Do menopause symptoms cause stress?

does the menopause cause stress?

Do menopause symptoms cause stress? Or does stress cause menopause symptoms?

It’s a chicken or egg situation.

I believe the answer to be both. It’s a vicious circle of events; the menopause causing stress, the stress contributing towards the increased severity or number of symptoms, which in turn adds to even greater stress. As if there isn’t enough of that going on in your life at the moment already!

Between the ages of 45 and 55 may well be struggling with unpleasant menopause symptoms. This time is also referred to as the ‘sandwich’ years when you may also be faced with an increasing number of external, often chronic, stressors. Think children growing up/leaving home, aging and ailing parents, relationship reviews, finances, working for longer. Basically ‘life’.

You may feel that you have very little control over those external stressors in your life? But true to form, you continue to ‘manage’ and ‘cope’ however difficult that may be. Maybe you’re constantly making everything OK or everyone else, running around after others, not having time to prioritise yourself? Maybe prioritising yourself brings up negative emotions of guilt? Creating more stress?

Whenever long-term stress occurs, the stress hormone cortisol is secreted which creates a biochemical change in your body impacting on your hormones and symptoms, both emotional and physical. This biochemical change I refer to as your ‘Internal Stress’.

There are three main points here that I’d like to share with you, plus some simple actions to help reduce that internal stress and reduce unpleasant menopause symptoms.


Shared Responsibilities

 Cortisol is secreted by the adrenal glands, two tiny walnut shaped glands that sit in the body above the kidneys. They may be small, but they certainly pack a punch! The hormone cascade in the adrenal glands involving cortisol also embraces the menopause hormones you may be more familiar with, i.e. testosterone, progesterone and oestrogen. Collectively these four hormones are nurtured by a ‘mother’ hormone called pregnenolone.

Cortisol is the fight or flight hormone in place to keep you safe in the face of danger. However, it can’t differentiate between the immediate stress of a double decker bus screaming down the road towards you or the constant stress of the daily traffic jam driving to and from work. As cortisol is so important for keeping you safe, it has first call on pregnenolone leaving insufficient to support the other hormones which are already struggling, adding to many physical and emotional symptoms often attributed solely to menopause.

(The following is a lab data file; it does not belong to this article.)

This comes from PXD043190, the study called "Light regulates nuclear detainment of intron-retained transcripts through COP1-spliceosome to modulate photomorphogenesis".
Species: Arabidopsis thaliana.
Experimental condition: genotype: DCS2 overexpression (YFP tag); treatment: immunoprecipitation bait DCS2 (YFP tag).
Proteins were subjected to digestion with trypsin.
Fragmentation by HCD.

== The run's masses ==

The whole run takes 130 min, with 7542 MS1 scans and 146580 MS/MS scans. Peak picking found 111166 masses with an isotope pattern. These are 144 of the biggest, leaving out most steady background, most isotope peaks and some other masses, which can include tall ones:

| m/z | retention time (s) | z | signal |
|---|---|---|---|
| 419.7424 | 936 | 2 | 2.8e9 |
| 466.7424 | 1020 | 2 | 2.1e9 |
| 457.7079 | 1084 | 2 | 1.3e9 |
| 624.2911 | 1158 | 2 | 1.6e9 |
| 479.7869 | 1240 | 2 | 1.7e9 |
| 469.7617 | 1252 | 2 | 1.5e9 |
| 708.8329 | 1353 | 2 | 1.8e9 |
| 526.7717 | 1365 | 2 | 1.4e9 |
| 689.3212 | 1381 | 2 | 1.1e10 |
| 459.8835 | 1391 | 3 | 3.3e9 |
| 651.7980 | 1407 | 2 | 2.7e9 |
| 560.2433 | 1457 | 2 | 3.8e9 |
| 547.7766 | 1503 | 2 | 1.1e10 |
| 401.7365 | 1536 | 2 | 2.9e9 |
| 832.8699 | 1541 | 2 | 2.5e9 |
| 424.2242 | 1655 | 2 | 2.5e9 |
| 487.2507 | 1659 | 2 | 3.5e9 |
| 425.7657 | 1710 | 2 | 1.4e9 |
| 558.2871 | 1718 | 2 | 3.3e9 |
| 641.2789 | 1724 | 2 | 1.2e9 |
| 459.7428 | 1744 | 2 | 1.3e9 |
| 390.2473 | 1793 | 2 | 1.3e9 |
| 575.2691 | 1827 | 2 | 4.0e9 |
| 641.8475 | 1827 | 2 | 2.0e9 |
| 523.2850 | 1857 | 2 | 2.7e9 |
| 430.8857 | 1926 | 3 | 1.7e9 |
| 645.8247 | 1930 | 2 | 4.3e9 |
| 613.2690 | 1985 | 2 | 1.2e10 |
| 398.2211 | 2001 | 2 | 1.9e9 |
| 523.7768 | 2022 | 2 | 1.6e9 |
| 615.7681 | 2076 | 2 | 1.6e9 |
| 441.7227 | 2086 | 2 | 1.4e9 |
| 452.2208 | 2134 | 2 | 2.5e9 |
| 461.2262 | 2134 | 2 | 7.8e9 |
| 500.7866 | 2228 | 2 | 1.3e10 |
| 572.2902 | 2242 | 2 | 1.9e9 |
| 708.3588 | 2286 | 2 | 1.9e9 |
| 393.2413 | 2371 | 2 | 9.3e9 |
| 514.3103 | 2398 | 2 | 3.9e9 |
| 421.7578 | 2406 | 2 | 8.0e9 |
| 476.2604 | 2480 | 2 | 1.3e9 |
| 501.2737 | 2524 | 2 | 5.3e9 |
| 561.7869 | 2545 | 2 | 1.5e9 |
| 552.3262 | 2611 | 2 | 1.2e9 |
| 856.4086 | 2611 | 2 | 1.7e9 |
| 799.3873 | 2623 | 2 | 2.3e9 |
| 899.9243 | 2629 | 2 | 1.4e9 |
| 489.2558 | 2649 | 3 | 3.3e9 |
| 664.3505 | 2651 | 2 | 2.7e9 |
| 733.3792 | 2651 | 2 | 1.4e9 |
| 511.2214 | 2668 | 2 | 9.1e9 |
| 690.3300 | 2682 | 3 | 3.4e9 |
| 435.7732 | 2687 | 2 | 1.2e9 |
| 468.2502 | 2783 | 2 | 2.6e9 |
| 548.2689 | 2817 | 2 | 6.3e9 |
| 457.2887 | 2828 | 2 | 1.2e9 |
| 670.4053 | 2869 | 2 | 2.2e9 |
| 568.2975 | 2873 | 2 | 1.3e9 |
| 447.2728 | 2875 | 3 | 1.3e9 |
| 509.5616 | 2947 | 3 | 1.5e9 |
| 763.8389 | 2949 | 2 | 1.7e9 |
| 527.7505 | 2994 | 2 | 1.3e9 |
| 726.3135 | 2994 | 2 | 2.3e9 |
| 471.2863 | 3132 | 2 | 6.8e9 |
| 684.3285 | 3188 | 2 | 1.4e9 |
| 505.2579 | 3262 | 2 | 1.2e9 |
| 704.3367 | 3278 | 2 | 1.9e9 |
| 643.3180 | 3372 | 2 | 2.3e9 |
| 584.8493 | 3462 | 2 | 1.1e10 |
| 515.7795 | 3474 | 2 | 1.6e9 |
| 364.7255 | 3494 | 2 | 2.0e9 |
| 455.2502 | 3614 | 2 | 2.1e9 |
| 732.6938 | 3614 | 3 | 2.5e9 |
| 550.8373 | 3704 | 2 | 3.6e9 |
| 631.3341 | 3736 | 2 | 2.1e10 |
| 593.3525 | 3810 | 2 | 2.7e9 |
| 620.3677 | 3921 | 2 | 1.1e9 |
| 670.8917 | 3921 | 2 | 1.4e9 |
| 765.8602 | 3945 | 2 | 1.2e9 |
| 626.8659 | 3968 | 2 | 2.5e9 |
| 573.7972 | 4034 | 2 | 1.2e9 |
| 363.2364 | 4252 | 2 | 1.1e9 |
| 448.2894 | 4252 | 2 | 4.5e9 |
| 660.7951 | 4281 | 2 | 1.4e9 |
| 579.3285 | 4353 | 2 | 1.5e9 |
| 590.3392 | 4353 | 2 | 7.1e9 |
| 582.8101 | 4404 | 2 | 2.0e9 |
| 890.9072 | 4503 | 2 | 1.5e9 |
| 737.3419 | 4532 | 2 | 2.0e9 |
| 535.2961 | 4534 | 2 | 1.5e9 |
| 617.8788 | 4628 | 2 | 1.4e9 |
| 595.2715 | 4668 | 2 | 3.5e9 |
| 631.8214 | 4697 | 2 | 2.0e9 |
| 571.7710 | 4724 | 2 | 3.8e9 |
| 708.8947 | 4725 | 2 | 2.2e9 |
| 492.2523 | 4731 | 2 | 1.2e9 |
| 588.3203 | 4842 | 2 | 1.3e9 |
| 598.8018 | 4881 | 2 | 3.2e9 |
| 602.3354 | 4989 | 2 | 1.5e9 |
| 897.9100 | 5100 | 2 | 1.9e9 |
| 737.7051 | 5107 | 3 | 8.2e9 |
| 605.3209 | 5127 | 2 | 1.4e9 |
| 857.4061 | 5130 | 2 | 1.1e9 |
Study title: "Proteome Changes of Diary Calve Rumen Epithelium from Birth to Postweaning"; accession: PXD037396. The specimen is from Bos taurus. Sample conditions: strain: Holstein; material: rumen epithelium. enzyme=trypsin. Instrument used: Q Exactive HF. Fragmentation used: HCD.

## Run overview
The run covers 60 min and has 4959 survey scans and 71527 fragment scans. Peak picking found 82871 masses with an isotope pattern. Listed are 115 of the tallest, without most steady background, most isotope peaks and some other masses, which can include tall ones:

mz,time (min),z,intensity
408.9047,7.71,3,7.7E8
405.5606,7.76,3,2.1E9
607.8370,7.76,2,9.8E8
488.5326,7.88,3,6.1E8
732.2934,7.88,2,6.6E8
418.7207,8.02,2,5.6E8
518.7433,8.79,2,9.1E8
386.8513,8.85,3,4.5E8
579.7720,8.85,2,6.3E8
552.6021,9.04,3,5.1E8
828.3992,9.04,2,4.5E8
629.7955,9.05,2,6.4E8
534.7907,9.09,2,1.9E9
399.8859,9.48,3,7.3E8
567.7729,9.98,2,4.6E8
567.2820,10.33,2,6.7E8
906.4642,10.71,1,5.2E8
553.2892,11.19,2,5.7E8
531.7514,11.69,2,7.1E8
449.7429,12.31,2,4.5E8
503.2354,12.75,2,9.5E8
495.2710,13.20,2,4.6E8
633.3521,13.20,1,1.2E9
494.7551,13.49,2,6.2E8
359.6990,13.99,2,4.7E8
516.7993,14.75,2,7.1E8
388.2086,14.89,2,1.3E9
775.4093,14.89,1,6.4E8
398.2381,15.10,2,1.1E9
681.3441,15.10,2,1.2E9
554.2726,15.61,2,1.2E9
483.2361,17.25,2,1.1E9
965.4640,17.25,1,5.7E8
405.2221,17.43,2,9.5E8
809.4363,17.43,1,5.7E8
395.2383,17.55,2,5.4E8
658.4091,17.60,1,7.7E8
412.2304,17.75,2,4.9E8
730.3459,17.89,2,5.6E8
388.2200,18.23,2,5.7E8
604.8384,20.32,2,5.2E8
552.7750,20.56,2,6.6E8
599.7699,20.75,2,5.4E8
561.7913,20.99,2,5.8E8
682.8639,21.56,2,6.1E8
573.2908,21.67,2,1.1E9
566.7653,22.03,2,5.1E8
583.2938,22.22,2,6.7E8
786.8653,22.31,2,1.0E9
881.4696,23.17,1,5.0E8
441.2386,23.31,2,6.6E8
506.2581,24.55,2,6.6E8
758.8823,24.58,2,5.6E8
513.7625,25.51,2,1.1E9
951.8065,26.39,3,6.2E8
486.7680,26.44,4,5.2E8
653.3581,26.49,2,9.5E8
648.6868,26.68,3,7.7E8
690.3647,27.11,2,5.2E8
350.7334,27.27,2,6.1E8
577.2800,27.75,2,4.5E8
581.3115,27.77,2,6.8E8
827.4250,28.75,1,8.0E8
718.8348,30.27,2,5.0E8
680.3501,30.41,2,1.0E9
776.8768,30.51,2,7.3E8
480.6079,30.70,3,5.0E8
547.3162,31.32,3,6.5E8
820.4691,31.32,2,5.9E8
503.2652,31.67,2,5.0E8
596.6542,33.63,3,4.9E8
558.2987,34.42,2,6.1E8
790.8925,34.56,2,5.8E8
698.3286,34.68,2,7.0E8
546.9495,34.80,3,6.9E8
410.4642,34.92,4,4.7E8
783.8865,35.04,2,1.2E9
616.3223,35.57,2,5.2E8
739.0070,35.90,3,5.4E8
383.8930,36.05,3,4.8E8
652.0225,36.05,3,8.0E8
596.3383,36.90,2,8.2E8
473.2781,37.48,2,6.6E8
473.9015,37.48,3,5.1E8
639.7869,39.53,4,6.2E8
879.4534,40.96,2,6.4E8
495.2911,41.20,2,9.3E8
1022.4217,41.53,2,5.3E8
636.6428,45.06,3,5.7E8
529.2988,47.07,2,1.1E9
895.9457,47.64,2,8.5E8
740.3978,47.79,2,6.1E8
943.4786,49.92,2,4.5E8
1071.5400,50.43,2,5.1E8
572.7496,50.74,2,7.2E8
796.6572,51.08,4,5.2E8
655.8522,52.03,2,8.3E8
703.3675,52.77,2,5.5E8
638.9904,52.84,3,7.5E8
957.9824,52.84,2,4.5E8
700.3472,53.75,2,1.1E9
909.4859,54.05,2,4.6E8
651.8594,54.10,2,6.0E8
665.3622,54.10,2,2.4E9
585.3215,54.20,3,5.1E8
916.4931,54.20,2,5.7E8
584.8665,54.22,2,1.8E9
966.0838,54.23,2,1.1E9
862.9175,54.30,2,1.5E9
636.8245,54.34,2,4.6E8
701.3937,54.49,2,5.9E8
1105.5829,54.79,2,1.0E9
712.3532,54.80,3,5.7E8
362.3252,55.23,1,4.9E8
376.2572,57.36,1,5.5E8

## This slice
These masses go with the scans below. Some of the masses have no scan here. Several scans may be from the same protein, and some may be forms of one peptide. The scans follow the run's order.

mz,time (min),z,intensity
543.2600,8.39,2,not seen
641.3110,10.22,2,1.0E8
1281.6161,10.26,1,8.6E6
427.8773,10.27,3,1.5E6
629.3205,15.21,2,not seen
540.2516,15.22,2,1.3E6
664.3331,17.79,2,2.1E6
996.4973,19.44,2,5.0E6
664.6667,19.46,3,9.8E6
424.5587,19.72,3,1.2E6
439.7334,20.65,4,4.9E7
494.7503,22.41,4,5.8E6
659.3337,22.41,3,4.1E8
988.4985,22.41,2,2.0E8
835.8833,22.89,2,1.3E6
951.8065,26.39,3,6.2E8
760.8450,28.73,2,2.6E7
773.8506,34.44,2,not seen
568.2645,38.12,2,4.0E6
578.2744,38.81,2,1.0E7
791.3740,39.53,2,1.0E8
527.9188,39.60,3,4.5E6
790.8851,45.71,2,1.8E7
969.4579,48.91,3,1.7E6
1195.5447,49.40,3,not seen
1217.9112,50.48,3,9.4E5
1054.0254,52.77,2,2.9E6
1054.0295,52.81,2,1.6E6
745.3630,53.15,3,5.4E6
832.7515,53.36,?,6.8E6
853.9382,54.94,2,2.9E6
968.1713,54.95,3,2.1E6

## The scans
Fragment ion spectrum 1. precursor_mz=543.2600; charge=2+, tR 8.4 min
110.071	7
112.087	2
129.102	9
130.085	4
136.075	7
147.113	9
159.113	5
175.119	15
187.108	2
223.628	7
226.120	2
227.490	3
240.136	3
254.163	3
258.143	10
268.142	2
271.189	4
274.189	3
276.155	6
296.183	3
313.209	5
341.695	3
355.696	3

Including: hot flushes, night sweats, anxiety, fatigue, brain fog, low libido, poor sleep, lack of motivation and creativity. There are many more. 


Stress, Digestion and Hormones

When in any stress, the rich blood supply from your digestive tract is diverted, it’s simply impossible to be in a state of digest as well as a state of fight or flight. Yet the good bacteria in the digestive tract is intrinsically linked to hormone balance. Think testosterone for libido, insulin for energy, melatonin for restful sleep, progesterone and oestrogen for calm.

Nurturing your digestive tract is vitally important to help maintain greater hormone harmony.


Stress and The Brain

Another diversion of bloody supply occurs in the brain. The blood to your logical, thinking, reasoning fore brain is diverted to your animal instinctive hind brain. Why? Because when that double decker bus is screaming down the road towards you, you’re not going to stand in the middle of the road, fingers at pursed lips, considering the options of running left or right. You are simply going to act upon instinct and run!

This diversion of blood leads to brain fog, lack of clarity, memory loss, poor decision making. It also affects your perception of any stress in your life, heightening its negative impact. Which in turn adds to your stress levels.

Do these effects of stress sound familiar to you?


Managing your stress

What can you do to help lower your internal stress, negate those negative symptoms and start to feel back in control again? It really doesn’t have to be complicated.

My top recommendations would be:

  1. Drink a minimum of 2 litres of water/herbal teas a day, always kickstarting the day with a large glass of water with a slice of lemon.
  2. Include healthy, hormone loving fats daily in your diet, e.g. oily fish, salmon, mackerel, trout, sardines, small handful of nuts and seeds, avocado
  3. Take a good quality Omega 3 supplement.
  4. Exercise.
  5. Allocate some regular ‘me-time’.
  6. Ask for help when you need it.


However high you feel your stress levels or difficult your menopause symptoms, please don’t despair, there is always something you can do to help yourself and reduce unpleasant symptoms through what can be such a very difficult time of life.

More about Clare

I’m a registered Nutritional Therapist, speaker, author and award winning menopause coach, loving life! An early menopause in my 30s, severe endometriosis and a full hysterectomy, though traumatic at the time, led me on a wonderful journey of discovery. I now work to support, inspire and empower women to naturally achieve hormone harmony and balance, creating their own vibrant life ‘beyond’. You can find out more about me and how I support women through menopause via my on-line programmes on my website. Please do say hello, I’d love to hear from you.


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